Craig Samitt, MD, president and CEO of Blue Cross and Blue Shield of Minnesota and its parent company, Stella, is anxious about the trajectory of healthcare cost growth in his state.
"The total cost of care in Minnesota has grown over 9 percent year over year, triple the national average," Dr. Samitt told Becker's Hospital Review in an interview Jan. 7. "Our department of health and other studies have estimated that if we don't do something to address the unsustainable rise in cost of care, the total cost of healthcare in Minnesota will double within the next seven years."
The unsustainable rise in healthcare costs in Minnesota and nationwide has dominated strategy discussions among healthcare leaders for years, but 2020 will bring more urgent and provocative responses from industry players to curb cost growth, Dr. Samitt predicts.
Here, Dr. Samitt talks about how BCBS of Minnesota is working to reinvent provider contracts and why the insurer is grabbing a page out of Netflix's playbook.
Editor's note: Responses have been lightly edited for clarity and length.
Question: You think 2020 will bring more "urgent and provocative" responses to contain healthcare costs. What does BCBS of Minnesota have planned?
Dr. Craig Samitt: The focus of our strategic plan has been reinvention: If we were to rebuild the industry from scratch, would it look like it does today?
The incumbents in healthcare have viewed disruption as something that happens to us, as opposed to something that we drive. Our industry has been good at admiring our problems and not very good at fixing them. A reinvention strategy for us means taking a hard look at how we define service and quality, and what strategies will make healthcare costs more sustainable.
That includes reinventing partnerships. I'm a believer that we're going to see the "rise of incumbents." What I mean by that is we're going to see hospitals, doctors and payers work together to reconfigure and reformulate our partnership models in a co-created way that delivers on the promise of better care at a lower cost.
Q: Do you have a target number of providers you want to have in these types of contracts one day?
CS: More than 50 percent of our contracts pay for something other than just pure volume or procedures.
However, when you look at the percentage of our reimbursements that reward population health in its true definition, better care at a lower cost, it's less than 2 percent. The right measure of success is the percentage of contracts that reward both upside and downside [risk]. We haven't set a specific target for what that should be, but we'd like that 2 percent number to increase dramatically over the course of the next five years because we believe that's what is going to drive the evolution of co-created models.
It's the basis behind some of our value discussions in our relationships with [Rochester, Minn.-based] Mayo Clinic, [Minneapolis-based] North Memorial Health and Minnesota Oncology.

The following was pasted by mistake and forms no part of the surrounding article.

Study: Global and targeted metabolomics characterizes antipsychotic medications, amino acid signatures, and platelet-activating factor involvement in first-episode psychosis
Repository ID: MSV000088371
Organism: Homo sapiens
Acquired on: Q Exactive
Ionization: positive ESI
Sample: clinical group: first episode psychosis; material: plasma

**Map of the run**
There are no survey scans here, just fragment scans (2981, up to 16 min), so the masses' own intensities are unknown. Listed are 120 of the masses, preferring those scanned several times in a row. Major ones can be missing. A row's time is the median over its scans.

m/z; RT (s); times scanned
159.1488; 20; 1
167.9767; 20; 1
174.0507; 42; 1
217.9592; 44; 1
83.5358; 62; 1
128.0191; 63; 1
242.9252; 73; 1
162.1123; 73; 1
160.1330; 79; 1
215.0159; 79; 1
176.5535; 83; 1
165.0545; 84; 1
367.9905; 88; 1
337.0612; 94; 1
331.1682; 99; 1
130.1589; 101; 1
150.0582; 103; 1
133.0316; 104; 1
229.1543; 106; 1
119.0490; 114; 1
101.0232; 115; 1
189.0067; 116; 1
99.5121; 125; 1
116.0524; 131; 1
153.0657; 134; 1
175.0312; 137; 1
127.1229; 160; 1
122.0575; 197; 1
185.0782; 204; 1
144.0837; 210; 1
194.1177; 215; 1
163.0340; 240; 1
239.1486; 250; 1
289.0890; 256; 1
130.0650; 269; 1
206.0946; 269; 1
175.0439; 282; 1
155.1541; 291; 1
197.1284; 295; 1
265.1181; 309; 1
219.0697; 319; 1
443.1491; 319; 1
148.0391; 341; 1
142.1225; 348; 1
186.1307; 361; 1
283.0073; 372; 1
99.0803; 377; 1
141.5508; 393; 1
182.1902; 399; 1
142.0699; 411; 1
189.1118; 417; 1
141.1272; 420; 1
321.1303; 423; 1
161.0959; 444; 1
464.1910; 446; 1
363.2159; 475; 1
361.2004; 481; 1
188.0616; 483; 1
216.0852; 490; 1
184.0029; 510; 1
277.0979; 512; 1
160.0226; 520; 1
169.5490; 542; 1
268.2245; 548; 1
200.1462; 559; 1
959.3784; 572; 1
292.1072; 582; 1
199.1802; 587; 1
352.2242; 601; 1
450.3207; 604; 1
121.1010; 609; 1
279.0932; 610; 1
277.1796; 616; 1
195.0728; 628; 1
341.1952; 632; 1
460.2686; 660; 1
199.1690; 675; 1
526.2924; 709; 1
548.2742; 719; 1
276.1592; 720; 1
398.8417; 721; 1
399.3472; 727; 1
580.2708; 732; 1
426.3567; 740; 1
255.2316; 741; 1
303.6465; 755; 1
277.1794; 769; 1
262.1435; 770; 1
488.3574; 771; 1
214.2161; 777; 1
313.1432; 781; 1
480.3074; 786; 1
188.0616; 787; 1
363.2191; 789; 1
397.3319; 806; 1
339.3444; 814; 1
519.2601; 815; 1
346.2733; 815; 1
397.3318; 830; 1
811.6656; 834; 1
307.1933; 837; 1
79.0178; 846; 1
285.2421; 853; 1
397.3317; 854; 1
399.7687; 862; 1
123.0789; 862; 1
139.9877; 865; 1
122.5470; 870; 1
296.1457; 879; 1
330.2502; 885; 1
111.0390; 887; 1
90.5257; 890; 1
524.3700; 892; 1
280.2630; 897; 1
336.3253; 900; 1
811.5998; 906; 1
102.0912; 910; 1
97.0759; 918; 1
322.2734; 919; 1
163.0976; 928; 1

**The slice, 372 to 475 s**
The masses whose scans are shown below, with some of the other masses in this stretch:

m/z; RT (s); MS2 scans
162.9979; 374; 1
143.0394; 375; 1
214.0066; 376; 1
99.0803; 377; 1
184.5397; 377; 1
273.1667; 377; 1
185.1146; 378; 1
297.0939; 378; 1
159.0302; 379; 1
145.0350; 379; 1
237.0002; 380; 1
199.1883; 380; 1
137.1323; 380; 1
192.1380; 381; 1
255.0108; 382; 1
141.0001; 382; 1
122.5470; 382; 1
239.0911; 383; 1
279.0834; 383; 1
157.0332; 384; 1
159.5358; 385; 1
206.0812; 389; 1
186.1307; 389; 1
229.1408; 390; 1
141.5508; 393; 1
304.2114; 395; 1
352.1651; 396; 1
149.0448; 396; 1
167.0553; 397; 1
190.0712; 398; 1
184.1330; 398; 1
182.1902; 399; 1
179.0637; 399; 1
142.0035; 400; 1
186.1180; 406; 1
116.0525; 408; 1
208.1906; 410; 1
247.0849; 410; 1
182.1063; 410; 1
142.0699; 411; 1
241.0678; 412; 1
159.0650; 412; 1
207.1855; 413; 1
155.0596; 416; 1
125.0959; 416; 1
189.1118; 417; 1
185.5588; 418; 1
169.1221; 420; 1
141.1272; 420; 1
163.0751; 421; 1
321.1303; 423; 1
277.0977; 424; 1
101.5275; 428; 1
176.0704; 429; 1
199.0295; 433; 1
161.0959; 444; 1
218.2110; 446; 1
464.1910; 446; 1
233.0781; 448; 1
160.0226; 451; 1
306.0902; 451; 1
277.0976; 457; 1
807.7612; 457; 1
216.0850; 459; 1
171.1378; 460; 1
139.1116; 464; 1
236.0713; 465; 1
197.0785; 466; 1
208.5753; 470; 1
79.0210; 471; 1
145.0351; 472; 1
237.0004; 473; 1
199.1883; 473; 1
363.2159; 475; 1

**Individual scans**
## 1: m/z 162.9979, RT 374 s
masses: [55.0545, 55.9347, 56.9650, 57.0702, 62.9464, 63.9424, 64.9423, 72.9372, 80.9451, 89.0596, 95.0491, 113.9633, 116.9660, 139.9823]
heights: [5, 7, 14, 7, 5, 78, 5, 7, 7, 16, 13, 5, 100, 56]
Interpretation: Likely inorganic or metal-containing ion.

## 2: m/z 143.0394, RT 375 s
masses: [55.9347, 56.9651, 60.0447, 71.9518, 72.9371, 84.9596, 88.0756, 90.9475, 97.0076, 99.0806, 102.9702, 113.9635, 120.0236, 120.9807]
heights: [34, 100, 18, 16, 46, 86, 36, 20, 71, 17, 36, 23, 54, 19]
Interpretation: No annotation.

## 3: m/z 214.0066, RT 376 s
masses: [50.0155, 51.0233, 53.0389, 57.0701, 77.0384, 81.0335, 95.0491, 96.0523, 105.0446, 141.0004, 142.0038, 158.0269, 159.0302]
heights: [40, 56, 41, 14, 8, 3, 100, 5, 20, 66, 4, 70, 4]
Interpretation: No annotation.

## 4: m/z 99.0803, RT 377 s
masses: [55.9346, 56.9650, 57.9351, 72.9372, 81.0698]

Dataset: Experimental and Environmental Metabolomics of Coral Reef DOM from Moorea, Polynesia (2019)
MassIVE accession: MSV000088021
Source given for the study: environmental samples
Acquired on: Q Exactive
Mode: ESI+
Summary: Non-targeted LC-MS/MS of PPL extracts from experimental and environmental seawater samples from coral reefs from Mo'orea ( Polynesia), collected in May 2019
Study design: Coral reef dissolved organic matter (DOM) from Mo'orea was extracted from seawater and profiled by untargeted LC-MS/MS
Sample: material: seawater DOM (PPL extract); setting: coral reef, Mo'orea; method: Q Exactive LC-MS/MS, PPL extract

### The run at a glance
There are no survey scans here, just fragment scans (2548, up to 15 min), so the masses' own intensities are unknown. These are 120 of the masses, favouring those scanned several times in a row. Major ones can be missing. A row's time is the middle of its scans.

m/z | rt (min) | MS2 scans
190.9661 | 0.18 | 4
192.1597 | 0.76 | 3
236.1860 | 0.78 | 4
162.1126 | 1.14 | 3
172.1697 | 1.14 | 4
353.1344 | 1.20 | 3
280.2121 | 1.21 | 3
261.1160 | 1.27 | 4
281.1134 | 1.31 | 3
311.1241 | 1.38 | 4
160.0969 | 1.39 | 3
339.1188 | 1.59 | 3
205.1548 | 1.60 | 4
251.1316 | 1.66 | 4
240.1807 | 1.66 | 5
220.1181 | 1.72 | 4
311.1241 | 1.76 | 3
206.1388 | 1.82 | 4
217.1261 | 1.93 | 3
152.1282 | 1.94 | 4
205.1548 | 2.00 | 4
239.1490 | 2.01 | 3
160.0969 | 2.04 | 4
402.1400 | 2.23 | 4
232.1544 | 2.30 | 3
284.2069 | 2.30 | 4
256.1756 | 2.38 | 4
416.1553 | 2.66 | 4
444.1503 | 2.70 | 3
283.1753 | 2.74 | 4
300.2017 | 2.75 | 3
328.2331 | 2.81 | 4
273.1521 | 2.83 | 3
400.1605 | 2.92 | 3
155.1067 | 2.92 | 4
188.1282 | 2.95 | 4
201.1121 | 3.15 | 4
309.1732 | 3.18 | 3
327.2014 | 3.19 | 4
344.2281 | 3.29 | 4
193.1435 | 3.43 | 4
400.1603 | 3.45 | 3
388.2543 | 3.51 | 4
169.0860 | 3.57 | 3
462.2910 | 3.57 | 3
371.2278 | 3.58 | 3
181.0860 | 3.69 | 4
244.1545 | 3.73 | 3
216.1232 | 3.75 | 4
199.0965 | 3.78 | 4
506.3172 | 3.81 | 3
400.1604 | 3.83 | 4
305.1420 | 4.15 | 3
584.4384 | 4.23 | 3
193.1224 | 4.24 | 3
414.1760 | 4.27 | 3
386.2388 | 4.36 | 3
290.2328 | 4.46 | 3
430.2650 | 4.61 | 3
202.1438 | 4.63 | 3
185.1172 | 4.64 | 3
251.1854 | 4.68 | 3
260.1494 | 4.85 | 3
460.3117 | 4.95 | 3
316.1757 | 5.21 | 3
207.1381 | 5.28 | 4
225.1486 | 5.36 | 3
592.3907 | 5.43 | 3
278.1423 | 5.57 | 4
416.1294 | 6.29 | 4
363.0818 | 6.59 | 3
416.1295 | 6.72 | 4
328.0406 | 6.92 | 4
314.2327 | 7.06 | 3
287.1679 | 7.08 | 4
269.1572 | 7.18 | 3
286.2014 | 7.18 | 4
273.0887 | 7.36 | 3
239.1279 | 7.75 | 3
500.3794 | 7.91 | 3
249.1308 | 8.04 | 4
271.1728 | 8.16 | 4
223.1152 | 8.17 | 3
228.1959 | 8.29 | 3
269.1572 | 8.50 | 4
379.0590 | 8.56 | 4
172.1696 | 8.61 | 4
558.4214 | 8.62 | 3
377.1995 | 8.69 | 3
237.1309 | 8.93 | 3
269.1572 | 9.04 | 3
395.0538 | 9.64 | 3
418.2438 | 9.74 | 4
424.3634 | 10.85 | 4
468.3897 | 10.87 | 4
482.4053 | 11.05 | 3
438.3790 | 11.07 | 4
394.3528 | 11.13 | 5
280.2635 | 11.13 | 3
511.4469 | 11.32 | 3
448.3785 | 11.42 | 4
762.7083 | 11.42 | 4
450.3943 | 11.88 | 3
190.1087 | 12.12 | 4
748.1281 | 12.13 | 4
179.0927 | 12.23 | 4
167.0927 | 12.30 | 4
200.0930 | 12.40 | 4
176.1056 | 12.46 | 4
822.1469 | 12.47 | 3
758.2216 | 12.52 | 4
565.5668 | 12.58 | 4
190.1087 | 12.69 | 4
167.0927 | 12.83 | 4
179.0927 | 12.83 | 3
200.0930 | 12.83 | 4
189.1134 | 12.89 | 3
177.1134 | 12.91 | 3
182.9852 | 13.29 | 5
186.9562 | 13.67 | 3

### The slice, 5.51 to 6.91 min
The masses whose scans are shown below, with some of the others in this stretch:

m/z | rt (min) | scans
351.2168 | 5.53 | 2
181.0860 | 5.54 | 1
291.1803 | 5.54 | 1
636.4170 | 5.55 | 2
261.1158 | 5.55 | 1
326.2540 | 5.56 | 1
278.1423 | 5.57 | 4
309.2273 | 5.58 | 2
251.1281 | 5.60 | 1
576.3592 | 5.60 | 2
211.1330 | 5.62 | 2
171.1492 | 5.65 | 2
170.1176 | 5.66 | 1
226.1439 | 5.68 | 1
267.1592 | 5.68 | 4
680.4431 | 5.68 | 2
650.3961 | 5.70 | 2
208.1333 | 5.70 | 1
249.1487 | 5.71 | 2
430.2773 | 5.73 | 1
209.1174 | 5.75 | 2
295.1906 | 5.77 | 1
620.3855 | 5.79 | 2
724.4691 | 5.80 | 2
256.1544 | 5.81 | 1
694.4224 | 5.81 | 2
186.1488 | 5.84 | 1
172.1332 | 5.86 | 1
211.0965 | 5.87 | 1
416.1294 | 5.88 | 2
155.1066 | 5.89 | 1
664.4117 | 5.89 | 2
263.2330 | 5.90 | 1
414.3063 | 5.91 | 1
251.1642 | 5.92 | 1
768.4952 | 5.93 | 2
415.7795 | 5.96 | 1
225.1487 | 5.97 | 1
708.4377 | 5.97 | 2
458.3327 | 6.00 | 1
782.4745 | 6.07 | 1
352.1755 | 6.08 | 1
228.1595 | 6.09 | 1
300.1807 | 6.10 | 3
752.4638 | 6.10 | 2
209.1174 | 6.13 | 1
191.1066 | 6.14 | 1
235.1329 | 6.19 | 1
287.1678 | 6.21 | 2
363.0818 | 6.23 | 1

Q: Can you expand on those contracts?
CS: The North Memorial and Minnesota Oncology partnerships are in strategic reinvention mode because the focus is on remodeling the relationships between payer and provider to put the customer at the center. It's not just a cost strategy. It's a service, quality and affordability strategy.
We as an organization are as uncomfortable and struggle with the need for prior authorization as much as health systems do. One of the things we're concentrating on with Minnesota Oncology and others is how to remove bureaucracy. In a model where we've aligned better care at a lower cost, where there is a great incentive to follow evidence-based medicine, the need for prior authorization significantly diminishes.
Our hope is that these partnerships allow us to reevaluate the way we've historically worked. The term we've been using consistently in our discussions with health system partners is "co-creation." We've historically gone into our corners, and it's the member or the patient that has suffered. If we were to come together and ask: "What no longer makes sense about the way we've historically worked? What do hospitals, physicians and health plans need to do differently? And how do we co-create a more optimal, efficient, less bureaucratic, value-based and customer-centric model?" [Answering those questions] is what's going to reinvent healthcare from the inside out as opposed to retail and technology companies looking at healthcare thinking, "We should reinvent healthcare from the outside in because the incumbents can't get their act together."
Q: What else are you keeping your eye on this year?
CS: 2020 is going to be increasingly the year of the customer, the year of the patient. It's easy for us to get distracted by regulatory or legislative influence or external disruption. The best organizations will realize and address three things: that healthcare isn't easy; that healthcare seems to be about sickness not health; and that healthcare is unaffordable.
Healthcare also needs to be willing to adopt strategies that other industries have used to reinvent themselves. One of the organizations we've been modeling our strategy on is Netflix. Everyone's been telling us you're an insurer, so you shouldn't be in care delivery, or you shouldn't try to cure this disease, or you shouldn't be in social determinants of health, or it's not your job to drive transparency. Just like Netflix got out of only doing DVDs and they're now in streaming and content, maybe health insurers need to learn from other industries and reinvent themselves as some of the best companies have.